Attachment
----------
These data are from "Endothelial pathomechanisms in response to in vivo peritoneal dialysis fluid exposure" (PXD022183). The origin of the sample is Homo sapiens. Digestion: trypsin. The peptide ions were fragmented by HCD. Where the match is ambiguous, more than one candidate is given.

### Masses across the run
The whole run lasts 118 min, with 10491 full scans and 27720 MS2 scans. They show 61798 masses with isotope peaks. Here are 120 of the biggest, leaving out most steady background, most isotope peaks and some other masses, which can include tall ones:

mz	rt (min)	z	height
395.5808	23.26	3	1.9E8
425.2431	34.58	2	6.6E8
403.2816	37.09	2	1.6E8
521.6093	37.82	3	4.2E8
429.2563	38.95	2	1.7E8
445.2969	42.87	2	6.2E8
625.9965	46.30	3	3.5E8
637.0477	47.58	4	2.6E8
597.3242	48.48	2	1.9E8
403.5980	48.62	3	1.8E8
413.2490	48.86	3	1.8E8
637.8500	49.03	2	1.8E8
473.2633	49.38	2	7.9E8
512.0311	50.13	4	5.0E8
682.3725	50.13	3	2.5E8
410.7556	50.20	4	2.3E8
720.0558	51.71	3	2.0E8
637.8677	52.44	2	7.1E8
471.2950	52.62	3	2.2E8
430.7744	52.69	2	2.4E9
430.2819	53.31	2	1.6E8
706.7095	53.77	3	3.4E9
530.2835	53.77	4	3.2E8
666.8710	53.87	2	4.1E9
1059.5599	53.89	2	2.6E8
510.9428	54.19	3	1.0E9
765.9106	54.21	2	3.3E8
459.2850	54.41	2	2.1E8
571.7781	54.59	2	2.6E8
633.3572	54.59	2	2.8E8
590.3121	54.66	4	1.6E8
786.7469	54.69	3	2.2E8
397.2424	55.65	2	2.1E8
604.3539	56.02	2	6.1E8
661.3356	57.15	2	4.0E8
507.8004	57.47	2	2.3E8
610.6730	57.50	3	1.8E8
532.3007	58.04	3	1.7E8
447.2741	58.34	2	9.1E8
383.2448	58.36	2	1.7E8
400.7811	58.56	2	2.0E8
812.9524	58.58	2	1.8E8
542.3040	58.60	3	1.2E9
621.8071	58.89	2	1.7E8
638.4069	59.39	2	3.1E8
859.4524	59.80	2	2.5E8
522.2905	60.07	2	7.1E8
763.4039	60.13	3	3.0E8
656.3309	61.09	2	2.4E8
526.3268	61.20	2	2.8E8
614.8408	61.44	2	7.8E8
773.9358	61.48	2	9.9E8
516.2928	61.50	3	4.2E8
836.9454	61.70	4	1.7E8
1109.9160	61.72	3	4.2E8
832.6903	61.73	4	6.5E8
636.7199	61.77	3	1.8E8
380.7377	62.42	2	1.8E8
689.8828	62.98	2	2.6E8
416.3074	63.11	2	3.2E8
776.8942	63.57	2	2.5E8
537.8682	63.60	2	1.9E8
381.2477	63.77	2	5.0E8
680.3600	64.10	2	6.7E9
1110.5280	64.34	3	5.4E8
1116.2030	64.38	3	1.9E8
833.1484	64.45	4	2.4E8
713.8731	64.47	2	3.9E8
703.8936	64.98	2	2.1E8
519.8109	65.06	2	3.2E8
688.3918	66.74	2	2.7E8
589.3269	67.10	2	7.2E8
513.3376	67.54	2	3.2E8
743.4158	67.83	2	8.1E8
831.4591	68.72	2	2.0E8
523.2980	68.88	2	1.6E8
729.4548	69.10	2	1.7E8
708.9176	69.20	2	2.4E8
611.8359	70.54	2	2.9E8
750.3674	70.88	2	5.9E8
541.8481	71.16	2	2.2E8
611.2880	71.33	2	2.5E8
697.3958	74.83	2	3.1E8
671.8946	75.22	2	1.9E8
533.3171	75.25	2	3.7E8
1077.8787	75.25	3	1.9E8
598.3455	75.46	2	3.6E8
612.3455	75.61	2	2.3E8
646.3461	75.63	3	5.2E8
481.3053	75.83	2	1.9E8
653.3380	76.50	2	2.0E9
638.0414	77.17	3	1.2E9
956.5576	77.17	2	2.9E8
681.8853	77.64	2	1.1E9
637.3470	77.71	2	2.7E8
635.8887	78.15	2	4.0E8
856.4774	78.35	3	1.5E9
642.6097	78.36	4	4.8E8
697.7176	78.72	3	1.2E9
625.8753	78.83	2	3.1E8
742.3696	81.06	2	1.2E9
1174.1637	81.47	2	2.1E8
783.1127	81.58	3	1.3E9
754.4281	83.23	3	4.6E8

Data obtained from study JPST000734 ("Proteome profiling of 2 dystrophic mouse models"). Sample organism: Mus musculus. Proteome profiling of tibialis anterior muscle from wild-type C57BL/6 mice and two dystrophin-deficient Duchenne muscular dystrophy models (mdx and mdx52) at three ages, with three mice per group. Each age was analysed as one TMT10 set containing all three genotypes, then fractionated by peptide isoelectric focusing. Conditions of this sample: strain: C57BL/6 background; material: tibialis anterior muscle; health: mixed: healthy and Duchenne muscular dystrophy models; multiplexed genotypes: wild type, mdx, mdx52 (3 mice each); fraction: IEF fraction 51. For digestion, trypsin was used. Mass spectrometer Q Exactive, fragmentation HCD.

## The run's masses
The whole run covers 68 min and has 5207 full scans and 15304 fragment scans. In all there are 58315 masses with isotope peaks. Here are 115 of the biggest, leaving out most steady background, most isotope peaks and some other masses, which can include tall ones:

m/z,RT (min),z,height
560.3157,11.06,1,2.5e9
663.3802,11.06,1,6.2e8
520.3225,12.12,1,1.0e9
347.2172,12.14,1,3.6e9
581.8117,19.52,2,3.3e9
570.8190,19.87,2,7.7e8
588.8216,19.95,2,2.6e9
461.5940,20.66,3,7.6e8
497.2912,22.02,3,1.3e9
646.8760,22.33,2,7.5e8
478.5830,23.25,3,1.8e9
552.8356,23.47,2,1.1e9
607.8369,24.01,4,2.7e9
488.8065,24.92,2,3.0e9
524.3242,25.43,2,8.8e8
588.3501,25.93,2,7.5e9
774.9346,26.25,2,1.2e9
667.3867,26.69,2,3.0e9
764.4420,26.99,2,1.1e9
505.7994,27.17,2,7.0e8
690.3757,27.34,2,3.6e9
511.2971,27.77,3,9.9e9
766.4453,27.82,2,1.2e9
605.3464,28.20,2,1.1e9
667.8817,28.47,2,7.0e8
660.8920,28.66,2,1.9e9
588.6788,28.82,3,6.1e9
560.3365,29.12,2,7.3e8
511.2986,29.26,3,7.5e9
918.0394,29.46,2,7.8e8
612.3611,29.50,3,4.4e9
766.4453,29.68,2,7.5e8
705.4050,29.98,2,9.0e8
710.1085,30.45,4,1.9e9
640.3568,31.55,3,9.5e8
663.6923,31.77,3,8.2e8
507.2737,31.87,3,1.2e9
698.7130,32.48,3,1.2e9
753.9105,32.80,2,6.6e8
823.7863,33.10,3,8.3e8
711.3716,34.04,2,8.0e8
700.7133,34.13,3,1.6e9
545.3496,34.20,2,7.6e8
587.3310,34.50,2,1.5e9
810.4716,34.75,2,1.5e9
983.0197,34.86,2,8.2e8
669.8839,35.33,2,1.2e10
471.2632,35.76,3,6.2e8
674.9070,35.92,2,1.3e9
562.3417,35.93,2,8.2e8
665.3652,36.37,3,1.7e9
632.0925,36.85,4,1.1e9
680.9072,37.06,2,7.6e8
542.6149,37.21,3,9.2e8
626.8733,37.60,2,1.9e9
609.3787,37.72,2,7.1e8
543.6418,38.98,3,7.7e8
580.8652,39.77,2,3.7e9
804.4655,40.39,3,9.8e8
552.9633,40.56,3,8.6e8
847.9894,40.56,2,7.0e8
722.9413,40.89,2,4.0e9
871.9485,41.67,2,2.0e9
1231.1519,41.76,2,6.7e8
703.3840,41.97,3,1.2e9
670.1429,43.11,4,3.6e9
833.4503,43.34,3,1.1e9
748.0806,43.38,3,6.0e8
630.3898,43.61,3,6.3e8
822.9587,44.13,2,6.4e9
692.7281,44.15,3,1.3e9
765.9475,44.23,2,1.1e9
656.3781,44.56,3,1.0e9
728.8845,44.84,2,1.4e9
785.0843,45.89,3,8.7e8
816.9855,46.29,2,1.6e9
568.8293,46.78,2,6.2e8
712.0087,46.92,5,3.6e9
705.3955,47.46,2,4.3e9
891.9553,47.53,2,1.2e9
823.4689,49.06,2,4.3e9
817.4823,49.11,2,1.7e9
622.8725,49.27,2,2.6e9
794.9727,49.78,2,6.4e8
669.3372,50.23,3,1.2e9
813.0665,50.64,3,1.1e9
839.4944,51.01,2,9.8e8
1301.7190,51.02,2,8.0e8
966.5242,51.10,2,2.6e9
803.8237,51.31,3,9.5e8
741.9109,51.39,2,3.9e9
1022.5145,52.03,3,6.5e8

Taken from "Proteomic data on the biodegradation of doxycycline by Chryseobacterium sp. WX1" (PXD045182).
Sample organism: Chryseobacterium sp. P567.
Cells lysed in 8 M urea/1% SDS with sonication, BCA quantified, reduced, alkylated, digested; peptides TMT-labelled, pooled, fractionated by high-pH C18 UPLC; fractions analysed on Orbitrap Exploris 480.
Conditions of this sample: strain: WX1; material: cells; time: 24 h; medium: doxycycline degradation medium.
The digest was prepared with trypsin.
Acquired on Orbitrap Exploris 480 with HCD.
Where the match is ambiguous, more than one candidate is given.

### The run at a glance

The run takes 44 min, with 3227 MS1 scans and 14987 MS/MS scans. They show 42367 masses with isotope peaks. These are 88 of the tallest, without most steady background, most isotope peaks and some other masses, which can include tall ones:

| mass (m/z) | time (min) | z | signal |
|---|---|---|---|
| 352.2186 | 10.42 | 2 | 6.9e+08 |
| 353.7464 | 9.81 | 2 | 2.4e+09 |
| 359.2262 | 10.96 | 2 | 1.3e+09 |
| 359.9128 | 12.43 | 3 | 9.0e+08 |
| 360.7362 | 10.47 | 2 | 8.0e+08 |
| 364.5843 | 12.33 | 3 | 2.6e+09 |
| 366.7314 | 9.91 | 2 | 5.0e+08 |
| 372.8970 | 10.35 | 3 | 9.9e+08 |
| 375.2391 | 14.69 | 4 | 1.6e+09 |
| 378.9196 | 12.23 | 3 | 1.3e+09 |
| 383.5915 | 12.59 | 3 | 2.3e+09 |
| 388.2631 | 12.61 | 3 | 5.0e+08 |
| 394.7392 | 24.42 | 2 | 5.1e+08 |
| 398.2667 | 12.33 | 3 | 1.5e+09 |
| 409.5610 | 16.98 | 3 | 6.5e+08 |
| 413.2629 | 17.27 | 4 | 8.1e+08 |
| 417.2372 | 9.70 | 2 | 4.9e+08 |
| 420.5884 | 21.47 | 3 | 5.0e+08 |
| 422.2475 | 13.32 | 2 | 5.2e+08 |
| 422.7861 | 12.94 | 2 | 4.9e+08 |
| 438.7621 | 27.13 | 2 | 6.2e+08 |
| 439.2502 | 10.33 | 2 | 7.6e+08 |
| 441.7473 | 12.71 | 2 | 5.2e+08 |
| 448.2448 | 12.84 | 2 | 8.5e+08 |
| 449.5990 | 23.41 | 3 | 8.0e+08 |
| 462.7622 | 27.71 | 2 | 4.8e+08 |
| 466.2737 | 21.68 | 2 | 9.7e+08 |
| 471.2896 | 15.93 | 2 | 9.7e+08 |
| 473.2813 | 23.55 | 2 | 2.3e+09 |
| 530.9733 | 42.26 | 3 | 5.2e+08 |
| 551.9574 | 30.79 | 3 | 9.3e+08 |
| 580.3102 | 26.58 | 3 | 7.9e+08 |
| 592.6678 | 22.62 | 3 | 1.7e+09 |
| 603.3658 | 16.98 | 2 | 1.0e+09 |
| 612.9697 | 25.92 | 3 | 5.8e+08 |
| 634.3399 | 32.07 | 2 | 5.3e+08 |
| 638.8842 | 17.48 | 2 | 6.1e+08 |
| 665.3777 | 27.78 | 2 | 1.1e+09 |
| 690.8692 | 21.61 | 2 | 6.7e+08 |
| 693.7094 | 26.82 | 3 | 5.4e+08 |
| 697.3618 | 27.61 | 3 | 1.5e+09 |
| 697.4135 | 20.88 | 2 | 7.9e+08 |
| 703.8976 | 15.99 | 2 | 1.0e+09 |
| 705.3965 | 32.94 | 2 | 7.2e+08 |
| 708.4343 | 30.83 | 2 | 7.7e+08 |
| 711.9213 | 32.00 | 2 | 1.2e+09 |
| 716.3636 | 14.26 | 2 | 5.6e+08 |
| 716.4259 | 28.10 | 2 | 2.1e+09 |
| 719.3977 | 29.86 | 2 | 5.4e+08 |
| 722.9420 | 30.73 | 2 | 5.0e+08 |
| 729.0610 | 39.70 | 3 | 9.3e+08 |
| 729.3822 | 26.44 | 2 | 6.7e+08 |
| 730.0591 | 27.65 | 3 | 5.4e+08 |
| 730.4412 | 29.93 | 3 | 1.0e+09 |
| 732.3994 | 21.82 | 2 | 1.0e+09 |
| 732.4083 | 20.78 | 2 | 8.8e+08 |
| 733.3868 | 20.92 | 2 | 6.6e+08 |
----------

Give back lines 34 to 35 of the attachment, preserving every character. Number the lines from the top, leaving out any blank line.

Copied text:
633.3572	54.59	2	2.8E8
590.3121	54.66	4	1.6E8